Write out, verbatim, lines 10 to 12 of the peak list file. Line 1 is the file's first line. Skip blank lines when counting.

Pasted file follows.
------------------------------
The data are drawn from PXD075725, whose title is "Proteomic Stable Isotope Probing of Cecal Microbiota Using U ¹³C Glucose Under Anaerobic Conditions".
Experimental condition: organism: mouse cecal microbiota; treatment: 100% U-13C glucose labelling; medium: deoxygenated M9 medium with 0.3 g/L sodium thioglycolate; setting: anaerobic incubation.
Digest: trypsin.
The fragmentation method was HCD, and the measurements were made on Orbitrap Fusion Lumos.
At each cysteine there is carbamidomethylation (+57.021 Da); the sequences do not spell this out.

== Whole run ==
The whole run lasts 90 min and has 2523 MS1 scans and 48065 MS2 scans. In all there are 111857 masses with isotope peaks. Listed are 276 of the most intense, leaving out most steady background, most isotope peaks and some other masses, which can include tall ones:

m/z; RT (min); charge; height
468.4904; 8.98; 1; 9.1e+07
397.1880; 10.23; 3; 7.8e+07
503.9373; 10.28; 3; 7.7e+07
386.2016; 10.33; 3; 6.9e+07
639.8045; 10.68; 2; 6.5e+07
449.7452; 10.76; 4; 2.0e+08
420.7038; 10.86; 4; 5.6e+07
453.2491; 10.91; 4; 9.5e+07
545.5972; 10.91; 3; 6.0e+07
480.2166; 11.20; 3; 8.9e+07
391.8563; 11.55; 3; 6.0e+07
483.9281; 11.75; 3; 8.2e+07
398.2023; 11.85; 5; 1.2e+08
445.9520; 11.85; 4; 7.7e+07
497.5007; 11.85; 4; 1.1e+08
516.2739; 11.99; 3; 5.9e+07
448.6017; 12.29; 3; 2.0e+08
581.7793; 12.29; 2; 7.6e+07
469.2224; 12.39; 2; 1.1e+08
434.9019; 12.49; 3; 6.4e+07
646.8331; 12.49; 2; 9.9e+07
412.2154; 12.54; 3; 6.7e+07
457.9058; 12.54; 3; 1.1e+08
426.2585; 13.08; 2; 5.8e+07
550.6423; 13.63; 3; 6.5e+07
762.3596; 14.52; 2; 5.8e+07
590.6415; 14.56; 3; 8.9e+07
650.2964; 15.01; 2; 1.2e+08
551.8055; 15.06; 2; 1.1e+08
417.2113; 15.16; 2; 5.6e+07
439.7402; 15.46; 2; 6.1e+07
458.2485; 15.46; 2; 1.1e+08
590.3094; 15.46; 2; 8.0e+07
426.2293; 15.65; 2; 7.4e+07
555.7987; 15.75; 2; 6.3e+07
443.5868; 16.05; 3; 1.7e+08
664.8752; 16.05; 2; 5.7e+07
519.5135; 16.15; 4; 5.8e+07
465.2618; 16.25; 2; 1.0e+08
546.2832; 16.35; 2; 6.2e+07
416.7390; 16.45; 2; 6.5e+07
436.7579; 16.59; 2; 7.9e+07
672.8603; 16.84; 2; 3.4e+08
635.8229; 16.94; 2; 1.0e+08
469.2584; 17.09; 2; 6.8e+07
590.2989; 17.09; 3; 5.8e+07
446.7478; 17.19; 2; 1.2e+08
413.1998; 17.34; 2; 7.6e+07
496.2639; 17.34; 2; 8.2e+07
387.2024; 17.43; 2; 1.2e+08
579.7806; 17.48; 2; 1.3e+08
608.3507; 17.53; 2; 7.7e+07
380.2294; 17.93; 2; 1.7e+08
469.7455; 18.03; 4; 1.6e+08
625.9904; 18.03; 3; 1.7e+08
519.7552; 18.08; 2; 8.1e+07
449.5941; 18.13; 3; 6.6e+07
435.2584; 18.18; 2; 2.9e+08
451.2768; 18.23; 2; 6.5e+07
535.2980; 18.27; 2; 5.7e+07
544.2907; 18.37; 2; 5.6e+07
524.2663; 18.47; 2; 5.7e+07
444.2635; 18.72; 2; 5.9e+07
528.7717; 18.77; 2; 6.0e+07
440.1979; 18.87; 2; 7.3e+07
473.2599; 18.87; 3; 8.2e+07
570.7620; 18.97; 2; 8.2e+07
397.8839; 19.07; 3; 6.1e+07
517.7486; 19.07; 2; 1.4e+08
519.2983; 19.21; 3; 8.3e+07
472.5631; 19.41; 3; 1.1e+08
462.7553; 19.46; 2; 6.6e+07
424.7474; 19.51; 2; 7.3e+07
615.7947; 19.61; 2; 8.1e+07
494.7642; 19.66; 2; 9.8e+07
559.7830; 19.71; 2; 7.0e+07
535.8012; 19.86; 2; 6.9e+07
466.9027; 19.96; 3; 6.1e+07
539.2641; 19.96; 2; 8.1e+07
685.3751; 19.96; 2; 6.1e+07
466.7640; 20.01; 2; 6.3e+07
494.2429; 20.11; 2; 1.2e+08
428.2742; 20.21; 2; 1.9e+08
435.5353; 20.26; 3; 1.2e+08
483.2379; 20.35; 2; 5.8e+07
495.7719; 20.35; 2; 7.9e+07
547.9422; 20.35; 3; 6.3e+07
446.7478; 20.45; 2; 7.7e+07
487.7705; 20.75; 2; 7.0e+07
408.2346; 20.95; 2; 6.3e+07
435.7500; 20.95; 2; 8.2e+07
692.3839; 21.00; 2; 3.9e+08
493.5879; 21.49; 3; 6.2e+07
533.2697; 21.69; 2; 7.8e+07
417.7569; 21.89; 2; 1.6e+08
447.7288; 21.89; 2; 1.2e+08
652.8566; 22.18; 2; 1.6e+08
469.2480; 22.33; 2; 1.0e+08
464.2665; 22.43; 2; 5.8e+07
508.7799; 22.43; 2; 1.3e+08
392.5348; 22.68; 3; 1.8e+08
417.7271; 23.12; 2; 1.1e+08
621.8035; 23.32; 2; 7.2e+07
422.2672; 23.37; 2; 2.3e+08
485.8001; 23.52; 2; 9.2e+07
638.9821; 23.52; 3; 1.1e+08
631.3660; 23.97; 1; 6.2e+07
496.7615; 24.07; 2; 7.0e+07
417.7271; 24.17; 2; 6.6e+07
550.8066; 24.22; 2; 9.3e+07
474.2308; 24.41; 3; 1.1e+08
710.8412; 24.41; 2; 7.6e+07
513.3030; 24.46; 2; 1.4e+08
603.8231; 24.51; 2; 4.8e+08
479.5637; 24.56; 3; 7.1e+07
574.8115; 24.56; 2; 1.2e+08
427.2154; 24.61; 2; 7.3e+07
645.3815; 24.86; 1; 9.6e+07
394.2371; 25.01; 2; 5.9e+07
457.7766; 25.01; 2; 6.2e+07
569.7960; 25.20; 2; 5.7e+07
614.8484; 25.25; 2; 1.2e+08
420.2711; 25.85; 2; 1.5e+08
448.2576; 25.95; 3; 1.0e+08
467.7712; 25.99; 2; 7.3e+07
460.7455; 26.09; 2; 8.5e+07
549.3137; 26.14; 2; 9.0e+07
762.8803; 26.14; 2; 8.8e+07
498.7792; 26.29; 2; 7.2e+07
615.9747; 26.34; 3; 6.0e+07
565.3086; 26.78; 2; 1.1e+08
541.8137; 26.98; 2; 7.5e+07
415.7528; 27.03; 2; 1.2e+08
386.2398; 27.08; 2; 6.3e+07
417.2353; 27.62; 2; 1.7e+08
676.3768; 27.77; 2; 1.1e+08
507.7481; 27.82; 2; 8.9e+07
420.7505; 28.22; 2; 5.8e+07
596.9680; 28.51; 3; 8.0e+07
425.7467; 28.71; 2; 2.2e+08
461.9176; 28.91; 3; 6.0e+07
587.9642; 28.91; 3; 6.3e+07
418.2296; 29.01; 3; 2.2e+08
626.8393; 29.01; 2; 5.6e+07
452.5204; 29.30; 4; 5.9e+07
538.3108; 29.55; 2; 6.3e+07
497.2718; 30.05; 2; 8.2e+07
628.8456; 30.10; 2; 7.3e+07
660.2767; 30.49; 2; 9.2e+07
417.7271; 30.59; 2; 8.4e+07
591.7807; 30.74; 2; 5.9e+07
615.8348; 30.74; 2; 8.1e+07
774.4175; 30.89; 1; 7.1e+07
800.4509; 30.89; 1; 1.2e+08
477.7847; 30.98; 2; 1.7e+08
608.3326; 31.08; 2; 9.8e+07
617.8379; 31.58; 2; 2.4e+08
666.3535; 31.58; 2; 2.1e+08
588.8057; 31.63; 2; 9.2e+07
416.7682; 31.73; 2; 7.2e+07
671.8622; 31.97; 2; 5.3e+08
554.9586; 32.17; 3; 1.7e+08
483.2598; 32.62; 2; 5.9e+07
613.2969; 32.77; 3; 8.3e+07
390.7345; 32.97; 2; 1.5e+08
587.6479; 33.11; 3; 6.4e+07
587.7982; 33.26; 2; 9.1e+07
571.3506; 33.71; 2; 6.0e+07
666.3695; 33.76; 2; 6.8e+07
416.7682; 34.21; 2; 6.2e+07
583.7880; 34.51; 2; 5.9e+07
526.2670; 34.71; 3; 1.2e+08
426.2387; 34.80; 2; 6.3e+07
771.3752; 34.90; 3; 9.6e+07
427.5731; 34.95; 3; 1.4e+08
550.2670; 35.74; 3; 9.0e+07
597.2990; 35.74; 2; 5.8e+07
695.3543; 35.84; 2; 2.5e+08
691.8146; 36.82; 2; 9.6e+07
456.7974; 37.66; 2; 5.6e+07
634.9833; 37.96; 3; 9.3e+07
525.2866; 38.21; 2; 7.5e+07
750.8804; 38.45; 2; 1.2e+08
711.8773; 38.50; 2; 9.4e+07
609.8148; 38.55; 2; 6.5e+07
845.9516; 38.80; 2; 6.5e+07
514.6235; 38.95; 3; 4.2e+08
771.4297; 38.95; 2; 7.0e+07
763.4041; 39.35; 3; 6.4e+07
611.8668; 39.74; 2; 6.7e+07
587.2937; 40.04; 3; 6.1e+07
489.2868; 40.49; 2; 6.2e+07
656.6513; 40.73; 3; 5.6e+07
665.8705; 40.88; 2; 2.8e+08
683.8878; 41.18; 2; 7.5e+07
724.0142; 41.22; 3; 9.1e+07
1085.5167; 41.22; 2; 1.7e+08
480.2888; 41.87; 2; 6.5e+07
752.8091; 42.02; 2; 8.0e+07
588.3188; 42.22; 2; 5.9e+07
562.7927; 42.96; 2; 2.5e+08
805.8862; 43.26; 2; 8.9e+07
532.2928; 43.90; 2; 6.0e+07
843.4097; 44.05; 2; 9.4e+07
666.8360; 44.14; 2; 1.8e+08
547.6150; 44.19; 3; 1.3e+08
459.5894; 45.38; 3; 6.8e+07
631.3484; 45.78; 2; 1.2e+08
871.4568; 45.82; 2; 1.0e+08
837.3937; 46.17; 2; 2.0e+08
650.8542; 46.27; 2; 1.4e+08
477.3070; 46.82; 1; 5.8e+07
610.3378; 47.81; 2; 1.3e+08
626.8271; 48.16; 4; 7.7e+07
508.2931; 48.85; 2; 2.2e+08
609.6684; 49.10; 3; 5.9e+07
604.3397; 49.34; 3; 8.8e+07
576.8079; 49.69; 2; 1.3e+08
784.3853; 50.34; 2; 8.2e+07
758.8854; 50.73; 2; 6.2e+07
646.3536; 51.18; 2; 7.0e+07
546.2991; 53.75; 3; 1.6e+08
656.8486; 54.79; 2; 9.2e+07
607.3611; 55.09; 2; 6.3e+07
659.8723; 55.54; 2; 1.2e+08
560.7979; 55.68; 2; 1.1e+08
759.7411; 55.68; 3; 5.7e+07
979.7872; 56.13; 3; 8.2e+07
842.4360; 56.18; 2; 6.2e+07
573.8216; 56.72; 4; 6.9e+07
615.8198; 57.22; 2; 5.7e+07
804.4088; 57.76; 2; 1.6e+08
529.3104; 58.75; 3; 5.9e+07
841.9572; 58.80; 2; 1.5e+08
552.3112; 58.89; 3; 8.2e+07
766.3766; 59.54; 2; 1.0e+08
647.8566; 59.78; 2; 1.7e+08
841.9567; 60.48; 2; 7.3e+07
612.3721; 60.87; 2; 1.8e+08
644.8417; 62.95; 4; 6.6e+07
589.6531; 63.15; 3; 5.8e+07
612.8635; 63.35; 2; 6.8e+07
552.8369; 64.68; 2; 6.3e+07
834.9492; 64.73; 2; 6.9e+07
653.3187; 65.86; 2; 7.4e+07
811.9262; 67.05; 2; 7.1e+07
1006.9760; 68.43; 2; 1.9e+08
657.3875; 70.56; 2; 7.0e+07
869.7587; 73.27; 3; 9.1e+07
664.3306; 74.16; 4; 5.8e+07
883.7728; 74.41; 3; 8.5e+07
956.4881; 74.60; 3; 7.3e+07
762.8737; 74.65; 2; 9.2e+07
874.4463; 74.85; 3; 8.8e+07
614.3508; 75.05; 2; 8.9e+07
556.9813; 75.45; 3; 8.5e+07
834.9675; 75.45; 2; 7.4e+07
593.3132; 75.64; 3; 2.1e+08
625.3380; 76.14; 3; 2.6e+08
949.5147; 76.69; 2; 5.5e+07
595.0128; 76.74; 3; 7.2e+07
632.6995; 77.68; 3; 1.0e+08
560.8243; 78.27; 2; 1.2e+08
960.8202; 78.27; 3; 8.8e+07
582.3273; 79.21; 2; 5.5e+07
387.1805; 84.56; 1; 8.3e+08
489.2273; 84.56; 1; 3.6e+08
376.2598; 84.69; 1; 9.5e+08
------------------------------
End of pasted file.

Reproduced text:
397.1880; 10.23; 3; 7.8e+07
503.9373; 10.28; 3; 7.7e+07
386.2016; 10.33; 3; 6.9e+07